Whilst promoting entrepreneurship is seen as being important to the economy, there has been an increasing interest by governments in so-called high growth firms that make a disproportionate contribution to wealth and employment creation in economies around the World.

For example, a recent study from Cambridge University found that fast-growing small firms - defined as having an annual turnover of between £1-20m and over 20 per cent average yearly growth over three years - created 68 per cent of all new jobs in the UK between 2012 and 2013, despite making up just 1% per cent of the total business population.

They also generated 36 per cent of UK economic growth despite representing just 3.4 per cent of the total UK economy.

As readers of the Western Mail will know, we have not been slow in appreciating the achievements of the businesses here in Wales and since 1999, the Fast Growth 50 project has recognised the fastest growing firms in Wales annually. However, we have always felt that more could be done to ensure that such businesses are given the support necessary to build on their initial success.

Therefore, after last year’s competition, I began a conversation with the Welsh Government on how we could develop a more focused approach in helping the efforts of these businesses to grow further.
Given the job-creating propensity of these firms, both the Minister and officials were enthused at this idea and as a result of our discussions, a pilot project - the Growth and Innovation Network – has been supported to examine how those companies that create a disproportionate amount of jobs within the economy can be better supported in Wales.

It aims to provide access to a range of different programmes and networks, supporting businesses to increase profits, turnover and employment growth and thus making a substantial contribution to the Welsh economy.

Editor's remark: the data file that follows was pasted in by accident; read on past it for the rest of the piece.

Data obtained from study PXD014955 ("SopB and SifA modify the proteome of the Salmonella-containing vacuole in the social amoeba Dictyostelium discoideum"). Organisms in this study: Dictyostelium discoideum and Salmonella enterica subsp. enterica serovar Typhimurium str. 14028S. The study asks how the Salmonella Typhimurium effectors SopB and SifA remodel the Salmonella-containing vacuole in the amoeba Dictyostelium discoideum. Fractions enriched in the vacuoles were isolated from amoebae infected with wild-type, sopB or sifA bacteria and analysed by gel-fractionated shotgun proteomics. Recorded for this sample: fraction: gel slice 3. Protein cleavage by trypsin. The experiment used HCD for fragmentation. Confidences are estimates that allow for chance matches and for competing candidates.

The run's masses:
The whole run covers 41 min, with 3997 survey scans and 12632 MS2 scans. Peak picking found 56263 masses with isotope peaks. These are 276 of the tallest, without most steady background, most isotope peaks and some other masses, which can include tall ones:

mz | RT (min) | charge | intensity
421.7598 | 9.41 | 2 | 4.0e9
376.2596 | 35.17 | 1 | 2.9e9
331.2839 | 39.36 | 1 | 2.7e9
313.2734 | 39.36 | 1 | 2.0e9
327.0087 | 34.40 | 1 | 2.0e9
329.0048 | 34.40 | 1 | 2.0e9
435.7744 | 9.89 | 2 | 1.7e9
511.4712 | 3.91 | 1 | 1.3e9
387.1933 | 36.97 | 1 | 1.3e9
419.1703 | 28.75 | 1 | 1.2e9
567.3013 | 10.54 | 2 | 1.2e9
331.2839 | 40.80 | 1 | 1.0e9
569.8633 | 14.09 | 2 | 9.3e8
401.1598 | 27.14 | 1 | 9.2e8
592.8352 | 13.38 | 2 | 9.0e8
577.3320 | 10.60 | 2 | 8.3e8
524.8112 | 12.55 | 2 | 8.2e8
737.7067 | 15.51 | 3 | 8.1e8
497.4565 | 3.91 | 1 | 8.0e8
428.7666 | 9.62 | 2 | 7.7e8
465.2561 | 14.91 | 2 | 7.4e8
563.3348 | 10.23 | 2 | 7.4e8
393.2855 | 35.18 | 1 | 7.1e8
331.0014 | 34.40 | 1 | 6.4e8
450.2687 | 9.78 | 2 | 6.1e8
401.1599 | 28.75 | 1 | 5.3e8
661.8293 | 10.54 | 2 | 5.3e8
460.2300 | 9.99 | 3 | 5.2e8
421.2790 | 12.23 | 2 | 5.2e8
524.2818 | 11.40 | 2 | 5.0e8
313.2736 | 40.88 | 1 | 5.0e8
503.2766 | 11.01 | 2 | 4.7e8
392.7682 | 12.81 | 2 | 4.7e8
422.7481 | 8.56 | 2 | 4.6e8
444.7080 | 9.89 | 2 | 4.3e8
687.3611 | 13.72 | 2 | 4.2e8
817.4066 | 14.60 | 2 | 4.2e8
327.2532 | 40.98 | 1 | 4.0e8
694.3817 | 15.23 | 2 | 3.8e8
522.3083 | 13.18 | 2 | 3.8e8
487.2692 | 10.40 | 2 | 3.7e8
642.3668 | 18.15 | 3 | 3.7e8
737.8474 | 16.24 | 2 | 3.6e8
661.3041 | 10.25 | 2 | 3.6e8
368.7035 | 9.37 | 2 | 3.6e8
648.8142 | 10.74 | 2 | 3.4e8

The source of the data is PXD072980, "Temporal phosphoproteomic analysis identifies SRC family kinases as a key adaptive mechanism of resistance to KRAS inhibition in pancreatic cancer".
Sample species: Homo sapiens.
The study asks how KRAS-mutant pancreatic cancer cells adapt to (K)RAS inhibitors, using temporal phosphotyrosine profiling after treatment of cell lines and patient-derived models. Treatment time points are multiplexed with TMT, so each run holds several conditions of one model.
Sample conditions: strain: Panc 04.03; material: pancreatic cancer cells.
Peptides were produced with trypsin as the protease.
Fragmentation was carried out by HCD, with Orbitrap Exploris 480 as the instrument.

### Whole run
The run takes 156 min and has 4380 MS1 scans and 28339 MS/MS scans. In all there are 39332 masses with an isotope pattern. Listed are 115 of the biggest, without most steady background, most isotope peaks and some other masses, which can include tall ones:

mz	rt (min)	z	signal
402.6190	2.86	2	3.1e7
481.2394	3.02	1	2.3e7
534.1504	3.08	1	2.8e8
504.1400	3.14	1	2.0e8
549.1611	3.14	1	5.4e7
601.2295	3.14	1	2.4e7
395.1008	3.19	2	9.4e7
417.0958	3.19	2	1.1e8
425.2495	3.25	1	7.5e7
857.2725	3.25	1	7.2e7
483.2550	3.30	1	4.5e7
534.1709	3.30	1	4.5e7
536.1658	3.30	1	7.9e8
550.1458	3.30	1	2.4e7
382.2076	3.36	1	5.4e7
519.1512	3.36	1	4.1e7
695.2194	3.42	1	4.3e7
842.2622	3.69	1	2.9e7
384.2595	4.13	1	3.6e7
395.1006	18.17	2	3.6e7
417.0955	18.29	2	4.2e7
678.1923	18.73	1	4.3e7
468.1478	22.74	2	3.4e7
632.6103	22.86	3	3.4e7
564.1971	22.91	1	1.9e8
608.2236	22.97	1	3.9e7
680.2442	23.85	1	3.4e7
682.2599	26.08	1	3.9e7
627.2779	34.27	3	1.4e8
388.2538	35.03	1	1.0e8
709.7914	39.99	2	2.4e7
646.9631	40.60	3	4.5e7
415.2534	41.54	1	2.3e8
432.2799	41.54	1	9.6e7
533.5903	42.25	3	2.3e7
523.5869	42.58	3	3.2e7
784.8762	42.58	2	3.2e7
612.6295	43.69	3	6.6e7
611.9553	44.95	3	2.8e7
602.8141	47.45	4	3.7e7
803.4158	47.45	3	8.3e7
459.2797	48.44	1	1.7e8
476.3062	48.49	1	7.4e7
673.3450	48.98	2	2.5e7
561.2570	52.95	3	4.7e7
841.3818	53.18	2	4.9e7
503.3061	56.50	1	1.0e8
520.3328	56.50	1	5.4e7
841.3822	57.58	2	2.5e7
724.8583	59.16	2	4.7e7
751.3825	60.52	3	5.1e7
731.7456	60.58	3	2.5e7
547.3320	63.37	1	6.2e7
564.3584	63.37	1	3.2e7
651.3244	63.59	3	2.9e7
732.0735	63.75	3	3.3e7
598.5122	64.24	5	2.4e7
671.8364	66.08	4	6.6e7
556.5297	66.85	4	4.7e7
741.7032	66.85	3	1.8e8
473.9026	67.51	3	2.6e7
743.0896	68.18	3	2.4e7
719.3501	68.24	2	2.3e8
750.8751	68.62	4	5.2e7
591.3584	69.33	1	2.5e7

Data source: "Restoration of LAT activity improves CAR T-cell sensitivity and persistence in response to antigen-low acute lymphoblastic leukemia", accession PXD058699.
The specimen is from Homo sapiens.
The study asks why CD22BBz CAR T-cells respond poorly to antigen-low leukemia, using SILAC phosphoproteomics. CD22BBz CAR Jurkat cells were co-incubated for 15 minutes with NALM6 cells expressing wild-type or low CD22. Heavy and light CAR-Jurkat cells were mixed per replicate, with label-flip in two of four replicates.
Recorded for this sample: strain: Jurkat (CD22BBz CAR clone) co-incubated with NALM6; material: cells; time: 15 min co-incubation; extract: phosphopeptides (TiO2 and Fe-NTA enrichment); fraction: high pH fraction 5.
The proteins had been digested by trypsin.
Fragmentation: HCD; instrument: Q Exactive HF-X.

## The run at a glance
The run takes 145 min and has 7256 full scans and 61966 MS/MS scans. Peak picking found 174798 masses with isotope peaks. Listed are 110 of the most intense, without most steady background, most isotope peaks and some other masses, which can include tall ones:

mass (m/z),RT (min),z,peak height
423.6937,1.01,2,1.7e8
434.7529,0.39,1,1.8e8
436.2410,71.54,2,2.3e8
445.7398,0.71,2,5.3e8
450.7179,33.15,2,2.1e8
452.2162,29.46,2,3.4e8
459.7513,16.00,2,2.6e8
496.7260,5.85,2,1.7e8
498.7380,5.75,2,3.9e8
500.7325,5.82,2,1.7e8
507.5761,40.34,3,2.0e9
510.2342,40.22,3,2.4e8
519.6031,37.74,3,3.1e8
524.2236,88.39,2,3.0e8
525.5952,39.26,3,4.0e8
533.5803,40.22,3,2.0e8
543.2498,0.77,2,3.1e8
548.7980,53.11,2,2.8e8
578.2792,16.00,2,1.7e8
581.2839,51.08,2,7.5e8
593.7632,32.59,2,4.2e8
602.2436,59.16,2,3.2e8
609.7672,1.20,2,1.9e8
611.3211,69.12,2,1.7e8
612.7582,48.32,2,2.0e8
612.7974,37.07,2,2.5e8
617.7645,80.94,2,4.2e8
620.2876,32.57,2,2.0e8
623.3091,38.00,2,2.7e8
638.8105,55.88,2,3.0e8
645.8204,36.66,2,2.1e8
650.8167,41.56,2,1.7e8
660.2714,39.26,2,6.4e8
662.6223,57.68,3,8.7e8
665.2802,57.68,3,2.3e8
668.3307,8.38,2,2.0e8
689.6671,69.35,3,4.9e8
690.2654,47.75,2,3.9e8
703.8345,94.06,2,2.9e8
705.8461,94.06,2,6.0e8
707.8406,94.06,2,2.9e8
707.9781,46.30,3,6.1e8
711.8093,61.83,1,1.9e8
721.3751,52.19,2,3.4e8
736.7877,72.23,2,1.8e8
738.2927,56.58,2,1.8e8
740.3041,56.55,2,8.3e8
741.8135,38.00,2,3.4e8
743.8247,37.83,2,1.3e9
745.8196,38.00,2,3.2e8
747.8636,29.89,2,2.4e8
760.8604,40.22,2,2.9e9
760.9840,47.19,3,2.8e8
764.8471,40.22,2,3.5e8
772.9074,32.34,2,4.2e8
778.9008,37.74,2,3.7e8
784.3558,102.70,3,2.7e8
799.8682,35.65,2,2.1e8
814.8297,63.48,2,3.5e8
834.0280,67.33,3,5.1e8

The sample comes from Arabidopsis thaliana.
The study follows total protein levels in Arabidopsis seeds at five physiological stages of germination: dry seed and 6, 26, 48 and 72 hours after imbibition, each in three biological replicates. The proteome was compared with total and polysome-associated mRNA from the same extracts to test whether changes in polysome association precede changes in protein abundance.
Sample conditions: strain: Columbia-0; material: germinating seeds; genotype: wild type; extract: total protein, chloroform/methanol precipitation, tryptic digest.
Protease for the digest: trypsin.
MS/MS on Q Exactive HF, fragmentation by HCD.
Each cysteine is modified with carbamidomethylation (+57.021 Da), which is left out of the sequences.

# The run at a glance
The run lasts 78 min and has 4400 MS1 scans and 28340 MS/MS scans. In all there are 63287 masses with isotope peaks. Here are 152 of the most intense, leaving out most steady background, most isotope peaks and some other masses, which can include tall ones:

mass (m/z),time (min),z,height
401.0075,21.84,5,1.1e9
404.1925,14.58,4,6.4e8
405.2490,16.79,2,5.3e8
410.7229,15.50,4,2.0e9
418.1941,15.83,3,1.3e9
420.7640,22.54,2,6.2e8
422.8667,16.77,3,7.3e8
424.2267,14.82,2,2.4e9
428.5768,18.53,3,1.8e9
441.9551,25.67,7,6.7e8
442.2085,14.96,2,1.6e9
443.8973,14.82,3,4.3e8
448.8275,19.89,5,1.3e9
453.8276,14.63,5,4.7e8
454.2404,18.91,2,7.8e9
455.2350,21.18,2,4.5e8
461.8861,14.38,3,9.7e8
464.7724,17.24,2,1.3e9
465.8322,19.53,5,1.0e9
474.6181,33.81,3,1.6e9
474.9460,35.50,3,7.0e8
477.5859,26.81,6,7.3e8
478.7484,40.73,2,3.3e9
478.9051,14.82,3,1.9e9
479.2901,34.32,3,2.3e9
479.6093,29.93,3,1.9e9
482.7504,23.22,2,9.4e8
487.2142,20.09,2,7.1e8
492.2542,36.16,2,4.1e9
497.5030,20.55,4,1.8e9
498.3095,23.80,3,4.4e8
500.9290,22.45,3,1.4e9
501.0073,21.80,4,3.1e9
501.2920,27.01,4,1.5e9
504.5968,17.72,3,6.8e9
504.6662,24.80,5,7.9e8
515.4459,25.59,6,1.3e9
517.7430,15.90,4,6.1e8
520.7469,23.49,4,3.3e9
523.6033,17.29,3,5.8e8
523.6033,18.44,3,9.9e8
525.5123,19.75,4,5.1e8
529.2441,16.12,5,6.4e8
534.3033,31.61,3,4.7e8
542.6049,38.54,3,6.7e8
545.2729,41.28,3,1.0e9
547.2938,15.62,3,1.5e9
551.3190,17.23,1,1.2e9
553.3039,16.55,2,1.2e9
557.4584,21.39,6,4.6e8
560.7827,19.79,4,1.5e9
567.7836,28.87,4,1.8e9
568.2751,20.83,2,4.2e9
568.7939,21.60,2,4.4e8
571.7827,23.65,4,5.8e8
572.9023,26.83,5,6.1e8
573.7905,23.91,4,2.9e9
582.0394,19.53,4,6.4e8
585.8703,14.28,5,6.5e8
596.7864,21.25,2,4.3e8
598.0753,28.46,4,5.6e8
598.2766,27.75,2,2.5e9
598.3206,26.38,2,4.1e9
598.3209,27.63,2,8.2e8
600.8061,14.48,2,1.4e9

It will also act as a catalyst to other Welsh businesses wishes to grow by highlighting best practice within growth firms as exemplars for other companies to follow. Indeed, we have begun a detailed piece of research that is examining the various business models adopted by growing firms and whether these can be applied to other Welsh businesses.

However, I was also keen for fast growing firms to get access to some of the best advice globally from leading business practitioners. As a result, a two day event was organised earlier this week which brought over one of the leading business programmes in the World to give provide guidance to Welsh firms on how to grow even further.

“Predictable Success” is an organisational growth and leadership development model from the USA that focuses on the stages of growth and occasional decline that any business will go through regardless of size or industry.

It was established by Northern Irishman Les McKeown who has not only started more than 40 companies but was the founding partner of an incubation consulting company that advised on the creation and growth of hundreds of businesses worldwide.

I first met Les four years ago when visiting Boston in the USA and it became clear to me very quickly that his approach to helping businesses was exactly the sort of support that could really help growth companies to go to the next level in Wales.

So far, Les and his organisation have not only worked with many fast growing firms across the World but also with organisations as diverse as Harvard University, Google and the US Army.
With such a track record, it was clear that the Predictable Success model was one that could be used to help Welsh firms.

And so this week’s course was a great opportunity for growing Welsh businesses to develop plans to overcome the rising complexity in the business. More importantly, it has hopefully helped them to consider new approaches that can put into place the people, system and processes needed to go to the next stage of growth.

Speaking to those who attended, the other important benefit from programme was the opportunity to actually get together with other entrepreneurs within fast growing firms to compare and learn from each other. In fact, a recent study by Scottish universities found that what high growth firms really need is a more flexible, responsive and relational support where peer-to-peer support and specialised advice are prioritised.

Over the last sixteen years, the Wales Fast Growth 50 has shown that there are some very good companies in Wales that are creating wealth and employment in their local communities.
However, I believe that by bringing the best business programmes from all over the World here to Wales via the Growth and Innovation Network, it will enable these firms (and others) to develop the key strategies that will help them to take the next step to go from good to great and make a real impact on the Welsh economy.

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